“Will the company continue? What do you mean? Yes, what else?”
This is a typical reaction of many managing directors when they are asked about the problem of whether a running business is to be assumed in a valuation of the company. The reason for this question may be overindebtedness or payment problems. In this case, the regulations of insolvency law give reason to assume that the company (GmbH, AG, GmbH & Co. KG) can no longer be continued. Therefore, in this situation, the management responsible for preparing the annual financial statements should not rely on the fact that it can continue to prepare the balance sheet at going concern values. It must first be ensured that the going concern premise is met, i.e., that it can be assumed in the evaluation of the company’s activities that it can be continued.
Negative equity or payment difficulties – going concern in the annual financial statements
The German Commercial Code (HGB) states that the valuation of assets and liabilities must assume that the company is a going concern, unless factual or legal circumstances prevent this (§ 252 (1) no. 2 HGB). This principle is applied until circumstances become apparent that make continuation within a period up to the end of the following fiscal year improbable. The significance of this provision is shown by the fact that even the tax advisor of a company who is in charge of preparing the annual financial statements cannot assume that the balance sheet has been prepared at going concern values if there are negative indications. The Federal Court of Justice (BGH) has established that the tax advisor has a duty to advise and warn, which leads to the tax advisor’s liability in the event of non-observance.
The continuation of the enterprise may be endangered if the enterprise shows negative equity capital or is in payment difficulties. Then countermeasures must be taken – also for the balance sheet!
It’s all about the forecast – what does the future hold?
The consequence of not being able to continue as a going concern is not inevitable and it depends on a precise assessment of the situation. Because of the far-reaching adverse consequences of not being able to continue as a going concern, the circumstances must be severe.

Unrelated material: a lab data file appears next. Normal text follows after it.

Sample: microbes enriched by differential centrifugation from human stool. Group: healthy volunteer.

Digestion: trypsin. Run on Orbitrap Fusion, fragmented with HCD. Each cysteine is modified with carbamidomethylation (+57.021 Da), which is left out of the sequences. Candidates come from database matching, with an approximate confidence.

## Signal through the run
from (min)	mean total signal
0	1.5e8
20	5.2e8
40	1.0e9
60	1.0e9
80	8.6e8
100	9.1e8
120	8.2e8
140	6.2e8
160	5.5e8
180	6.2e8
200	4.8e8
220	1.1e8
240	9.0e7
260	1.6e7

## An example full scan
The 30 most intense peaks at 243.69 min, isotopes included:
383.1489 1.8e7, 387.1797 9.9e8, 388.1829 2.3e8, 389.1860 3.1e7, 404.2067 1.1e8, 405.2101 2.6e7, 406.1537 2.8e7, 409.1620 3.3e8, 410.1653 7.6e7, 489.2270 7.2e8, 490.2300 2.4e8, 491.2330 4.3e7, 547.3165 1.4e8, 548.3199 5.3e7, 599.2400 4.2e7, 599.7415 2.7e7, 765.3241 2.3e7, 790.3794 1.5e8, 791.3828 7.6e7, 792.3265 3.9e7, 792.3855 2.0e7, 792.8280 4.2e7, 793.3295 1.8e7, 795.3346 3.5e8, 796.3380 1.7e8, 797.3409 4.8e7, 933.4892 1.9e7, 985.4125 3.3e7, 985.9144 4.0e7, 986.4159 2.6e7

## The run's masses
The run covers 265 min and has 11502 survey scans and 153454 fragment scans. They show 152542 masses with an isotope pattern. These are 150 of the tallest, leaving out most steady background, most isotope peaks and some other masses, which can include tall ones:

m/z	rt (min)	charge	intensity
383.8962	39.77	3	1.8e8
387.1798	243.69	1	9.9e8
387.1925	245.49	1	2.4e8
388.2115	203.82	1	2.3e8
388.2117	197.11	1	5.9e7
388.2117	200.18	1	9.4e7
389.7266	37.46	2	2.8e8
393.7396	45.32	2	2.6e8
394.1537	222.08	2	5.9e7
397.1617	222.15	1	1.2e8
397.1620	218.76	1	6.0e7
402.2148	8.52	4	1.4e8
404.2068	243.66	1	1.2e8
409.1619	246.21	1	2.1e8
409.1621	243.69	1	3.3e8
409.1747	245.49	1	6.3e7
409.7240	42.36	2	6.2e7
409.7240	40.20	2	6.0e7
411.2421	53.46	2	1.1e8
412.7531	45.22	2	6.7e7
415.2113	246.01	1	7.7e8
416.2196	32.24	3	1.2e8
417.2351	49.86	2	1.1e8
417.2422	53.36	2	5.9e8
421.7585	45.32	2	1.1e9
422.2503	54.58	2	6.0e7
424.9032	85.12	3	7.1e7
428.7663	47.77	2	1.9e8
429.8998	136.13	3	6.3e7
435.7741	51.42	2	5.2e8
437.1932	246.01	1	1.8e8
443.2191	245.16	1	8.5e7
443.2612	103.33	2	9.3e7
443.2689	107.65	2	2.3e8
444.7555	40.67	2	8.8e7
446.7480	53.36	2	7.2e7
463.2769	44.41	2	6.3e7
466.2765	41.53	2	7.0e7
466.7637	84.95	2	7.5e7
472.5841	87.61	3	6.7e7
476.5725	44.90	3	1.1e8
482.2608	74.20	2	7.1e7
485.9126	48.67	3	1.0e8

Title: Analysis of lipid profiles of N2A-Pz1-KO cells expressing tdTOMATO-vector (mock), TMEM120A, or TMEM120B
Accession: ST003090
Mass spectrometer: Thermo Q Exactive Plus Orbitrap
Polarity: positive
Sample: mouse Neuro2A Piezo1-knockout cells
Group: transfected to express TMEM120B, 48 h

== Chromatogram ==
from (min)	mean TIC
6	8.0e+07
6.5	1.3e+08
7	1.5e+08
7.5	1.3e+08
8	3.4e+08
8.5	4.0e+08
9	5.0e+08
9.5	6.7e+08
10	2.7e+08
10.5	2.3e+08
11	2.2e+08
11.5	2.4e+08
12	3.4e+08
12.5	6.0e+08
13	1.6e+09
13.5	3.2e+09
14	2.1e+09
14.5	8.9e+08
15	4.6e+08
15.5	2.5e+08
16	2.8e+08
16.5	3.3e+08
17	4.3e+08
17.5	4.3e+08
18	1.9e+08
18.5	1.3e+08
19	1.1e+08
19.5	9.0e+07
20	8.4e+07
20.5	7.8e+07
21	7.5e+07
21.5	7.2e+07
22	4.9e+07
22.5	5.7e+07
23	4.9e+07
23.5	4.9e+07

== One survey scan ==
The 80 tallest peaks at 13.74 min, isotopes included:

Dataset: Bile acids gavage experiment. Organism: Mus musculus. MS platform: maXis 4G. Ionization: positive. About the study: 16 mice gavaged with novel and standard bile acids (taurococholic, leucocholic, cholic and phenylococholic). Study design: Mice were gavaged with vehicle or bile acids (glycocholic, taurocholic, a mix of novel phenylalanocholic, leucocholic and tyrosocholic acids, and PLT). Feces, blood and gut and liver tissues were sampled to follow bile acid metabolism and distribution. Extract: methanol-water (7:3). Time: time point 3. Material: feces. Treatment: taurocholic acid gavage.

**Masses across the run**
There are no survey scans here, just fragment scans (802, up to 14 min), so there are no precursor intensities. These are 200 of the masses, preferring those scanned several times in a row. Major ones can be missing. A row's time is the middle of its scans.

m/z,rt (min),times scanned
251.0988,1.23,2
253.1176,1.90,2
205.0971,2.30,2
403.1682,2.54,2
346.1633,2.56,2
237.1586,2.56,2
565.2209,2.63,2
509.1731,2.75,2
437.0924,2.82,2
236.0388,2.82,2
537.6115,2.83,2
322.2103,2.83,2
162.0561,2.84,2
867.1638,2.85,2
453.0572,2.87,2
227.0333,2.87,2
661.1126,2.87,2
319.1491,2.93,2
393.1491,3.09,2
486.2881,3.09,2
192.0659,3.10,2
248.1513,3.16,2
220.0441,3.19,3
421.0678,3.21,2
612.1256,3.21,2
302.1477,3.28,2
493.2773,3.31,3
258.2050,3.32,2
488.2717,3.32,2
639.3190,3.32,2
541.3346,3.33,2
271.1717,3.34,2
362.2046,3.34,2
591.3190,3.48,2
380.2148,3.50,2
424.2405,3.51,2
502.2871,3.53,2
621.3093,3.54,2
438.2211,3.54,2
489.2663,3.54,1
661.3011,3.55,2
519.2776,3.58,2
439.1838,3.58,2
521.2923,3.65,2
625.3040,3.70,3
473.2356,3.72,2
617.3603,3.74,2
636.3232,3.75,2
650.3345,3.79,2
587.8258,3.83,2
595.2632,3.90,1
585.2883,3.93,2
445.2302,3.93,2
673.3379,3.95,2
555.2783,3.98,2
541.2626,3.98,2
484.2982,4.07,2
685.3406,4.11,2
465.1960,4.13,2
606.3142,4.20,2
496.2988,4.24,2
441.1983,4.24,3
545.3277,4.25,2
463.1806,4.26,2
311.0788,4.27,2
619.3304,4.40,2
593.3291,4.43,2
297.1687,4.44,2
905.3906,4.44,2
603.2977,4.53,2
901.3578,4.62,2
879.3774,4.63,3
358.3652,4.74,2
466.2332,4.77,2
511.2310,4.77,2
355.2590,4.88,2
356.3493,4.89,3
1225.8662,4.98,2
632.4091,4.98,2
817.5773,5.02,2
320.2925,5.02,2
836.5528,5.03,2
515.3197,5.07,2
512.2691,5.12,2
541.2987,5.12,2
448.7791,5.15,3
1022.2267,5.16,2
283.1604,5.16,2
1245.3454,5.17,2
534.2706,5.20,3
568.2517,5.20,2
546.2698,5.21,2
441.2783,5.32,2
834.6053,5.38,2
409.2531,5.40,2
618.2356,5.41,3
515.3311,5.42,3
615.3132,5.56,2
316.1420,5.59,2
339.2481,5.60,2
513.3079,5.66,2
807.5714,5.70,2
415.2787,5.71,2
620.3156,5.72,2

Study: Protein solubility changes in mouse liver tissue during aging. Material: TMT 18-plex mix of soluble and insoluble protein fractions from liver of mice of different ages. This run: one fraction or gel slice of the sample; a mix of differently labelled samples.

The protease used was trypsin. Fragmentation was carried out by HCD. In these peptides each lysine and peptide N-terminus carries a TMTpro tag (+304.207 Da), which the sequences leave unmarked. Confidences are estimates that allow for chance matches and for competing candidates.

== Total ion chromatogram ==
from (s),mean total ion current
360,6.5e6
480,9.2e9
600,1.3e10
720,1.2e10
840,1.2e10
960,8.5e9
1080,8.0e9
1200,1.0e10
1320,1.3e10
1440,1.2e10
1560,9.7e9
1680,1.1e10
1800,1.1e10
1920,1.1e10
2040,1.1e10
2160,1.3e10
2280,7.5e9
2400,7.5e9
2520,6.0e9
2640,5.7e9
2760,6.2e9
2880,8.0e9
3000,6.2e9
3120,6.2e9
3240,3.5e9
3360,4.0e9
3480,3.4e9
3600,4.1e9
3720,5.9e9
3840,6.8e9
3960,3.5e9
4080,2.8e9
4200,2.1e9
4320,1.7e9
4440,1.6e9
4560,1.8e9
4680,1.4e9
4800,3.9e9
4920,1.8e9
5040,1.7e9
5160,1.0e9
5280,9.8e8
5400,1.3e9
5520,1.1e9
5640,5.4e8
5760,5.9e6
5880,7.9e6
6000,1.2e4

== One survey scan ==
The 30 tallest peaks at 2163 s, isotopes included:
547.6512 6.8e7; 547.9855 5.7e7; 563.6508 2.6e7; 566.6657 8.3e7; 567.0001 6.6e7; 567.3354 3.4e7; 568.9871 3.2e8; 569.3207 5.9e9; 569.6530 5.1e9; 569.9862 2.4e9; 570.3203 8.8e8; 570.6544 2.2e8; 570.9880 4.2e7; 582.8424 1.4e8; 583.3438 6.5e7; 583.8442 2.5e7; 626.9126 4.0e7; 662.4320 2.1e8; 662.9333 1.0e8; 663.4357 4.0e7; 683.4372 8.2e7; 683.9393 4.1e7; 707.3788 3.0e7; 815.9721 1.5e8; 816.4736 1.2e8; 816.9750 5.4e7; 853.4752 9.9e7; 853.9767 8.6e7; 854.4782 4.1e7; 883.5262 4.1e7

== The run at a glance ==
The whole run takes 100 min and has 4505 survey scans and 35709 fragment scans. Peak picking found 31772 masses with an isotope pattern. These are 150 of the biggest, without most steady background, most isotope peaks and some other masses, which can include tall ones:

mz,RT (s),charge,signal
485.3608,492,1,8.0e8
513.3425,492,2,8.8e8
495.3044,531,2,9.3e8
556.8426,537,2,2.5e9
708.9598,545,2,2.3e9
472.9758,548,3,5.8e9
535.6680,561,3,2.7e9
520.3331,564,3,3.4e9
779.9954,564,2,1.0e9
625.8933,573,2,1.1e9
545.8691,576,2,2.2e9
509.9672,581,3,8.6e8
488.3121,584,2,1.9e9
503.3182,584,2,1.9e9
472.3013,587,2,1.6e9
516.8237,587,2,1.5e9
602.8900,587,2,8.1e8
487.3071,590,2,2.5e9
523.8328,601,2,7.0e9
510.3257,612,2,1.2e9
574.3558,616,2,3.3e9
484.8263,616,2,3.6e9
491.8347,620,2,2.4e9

A precise assessment is made, for example, by determining the company’s hidden reserves or by means of a professional and situation-related going concern forecast, which anticipates the development of earnings and cash flows. If the forecast is positive, the balance sheet can be drawn up at going concern values.
In such cases, the experts at THE MAK’ED TEAM prepare the situation-related going concern forecast and, if necessary, provide your tax advisor with the information he needs to assess the going concern premise. Parallel processes hardly delay the preparation of your annual financial statements.
The time factor should not be underestimated
There are clear deadlines for the preparation of annual financial statements under commercial law. If additional tasks arise during the preparation, time can become tight. In order not to be surprised by this problem when preparing the annual financial statements, a permanent view of the economic development is obligatory. This includes ongoing bookkeeping, ideally close to the balance sheet.
The ongoing consideration of write-offs and valuations in current assets (e.g. individual value adjustment) and the creation of provisions as required (e.g. in the case of court cases) provide a clear picture of the development of results. If this falls into the category of year-end closing work, surprises are inevitable.
The experts at THE MAK’ED TEAM support small and medium-sized companies in their accounting tasks and in the preparation of their annual financial statements in accordance with commercial law. This enables you to react to developments at an early stage – in the sense of good corporate governance.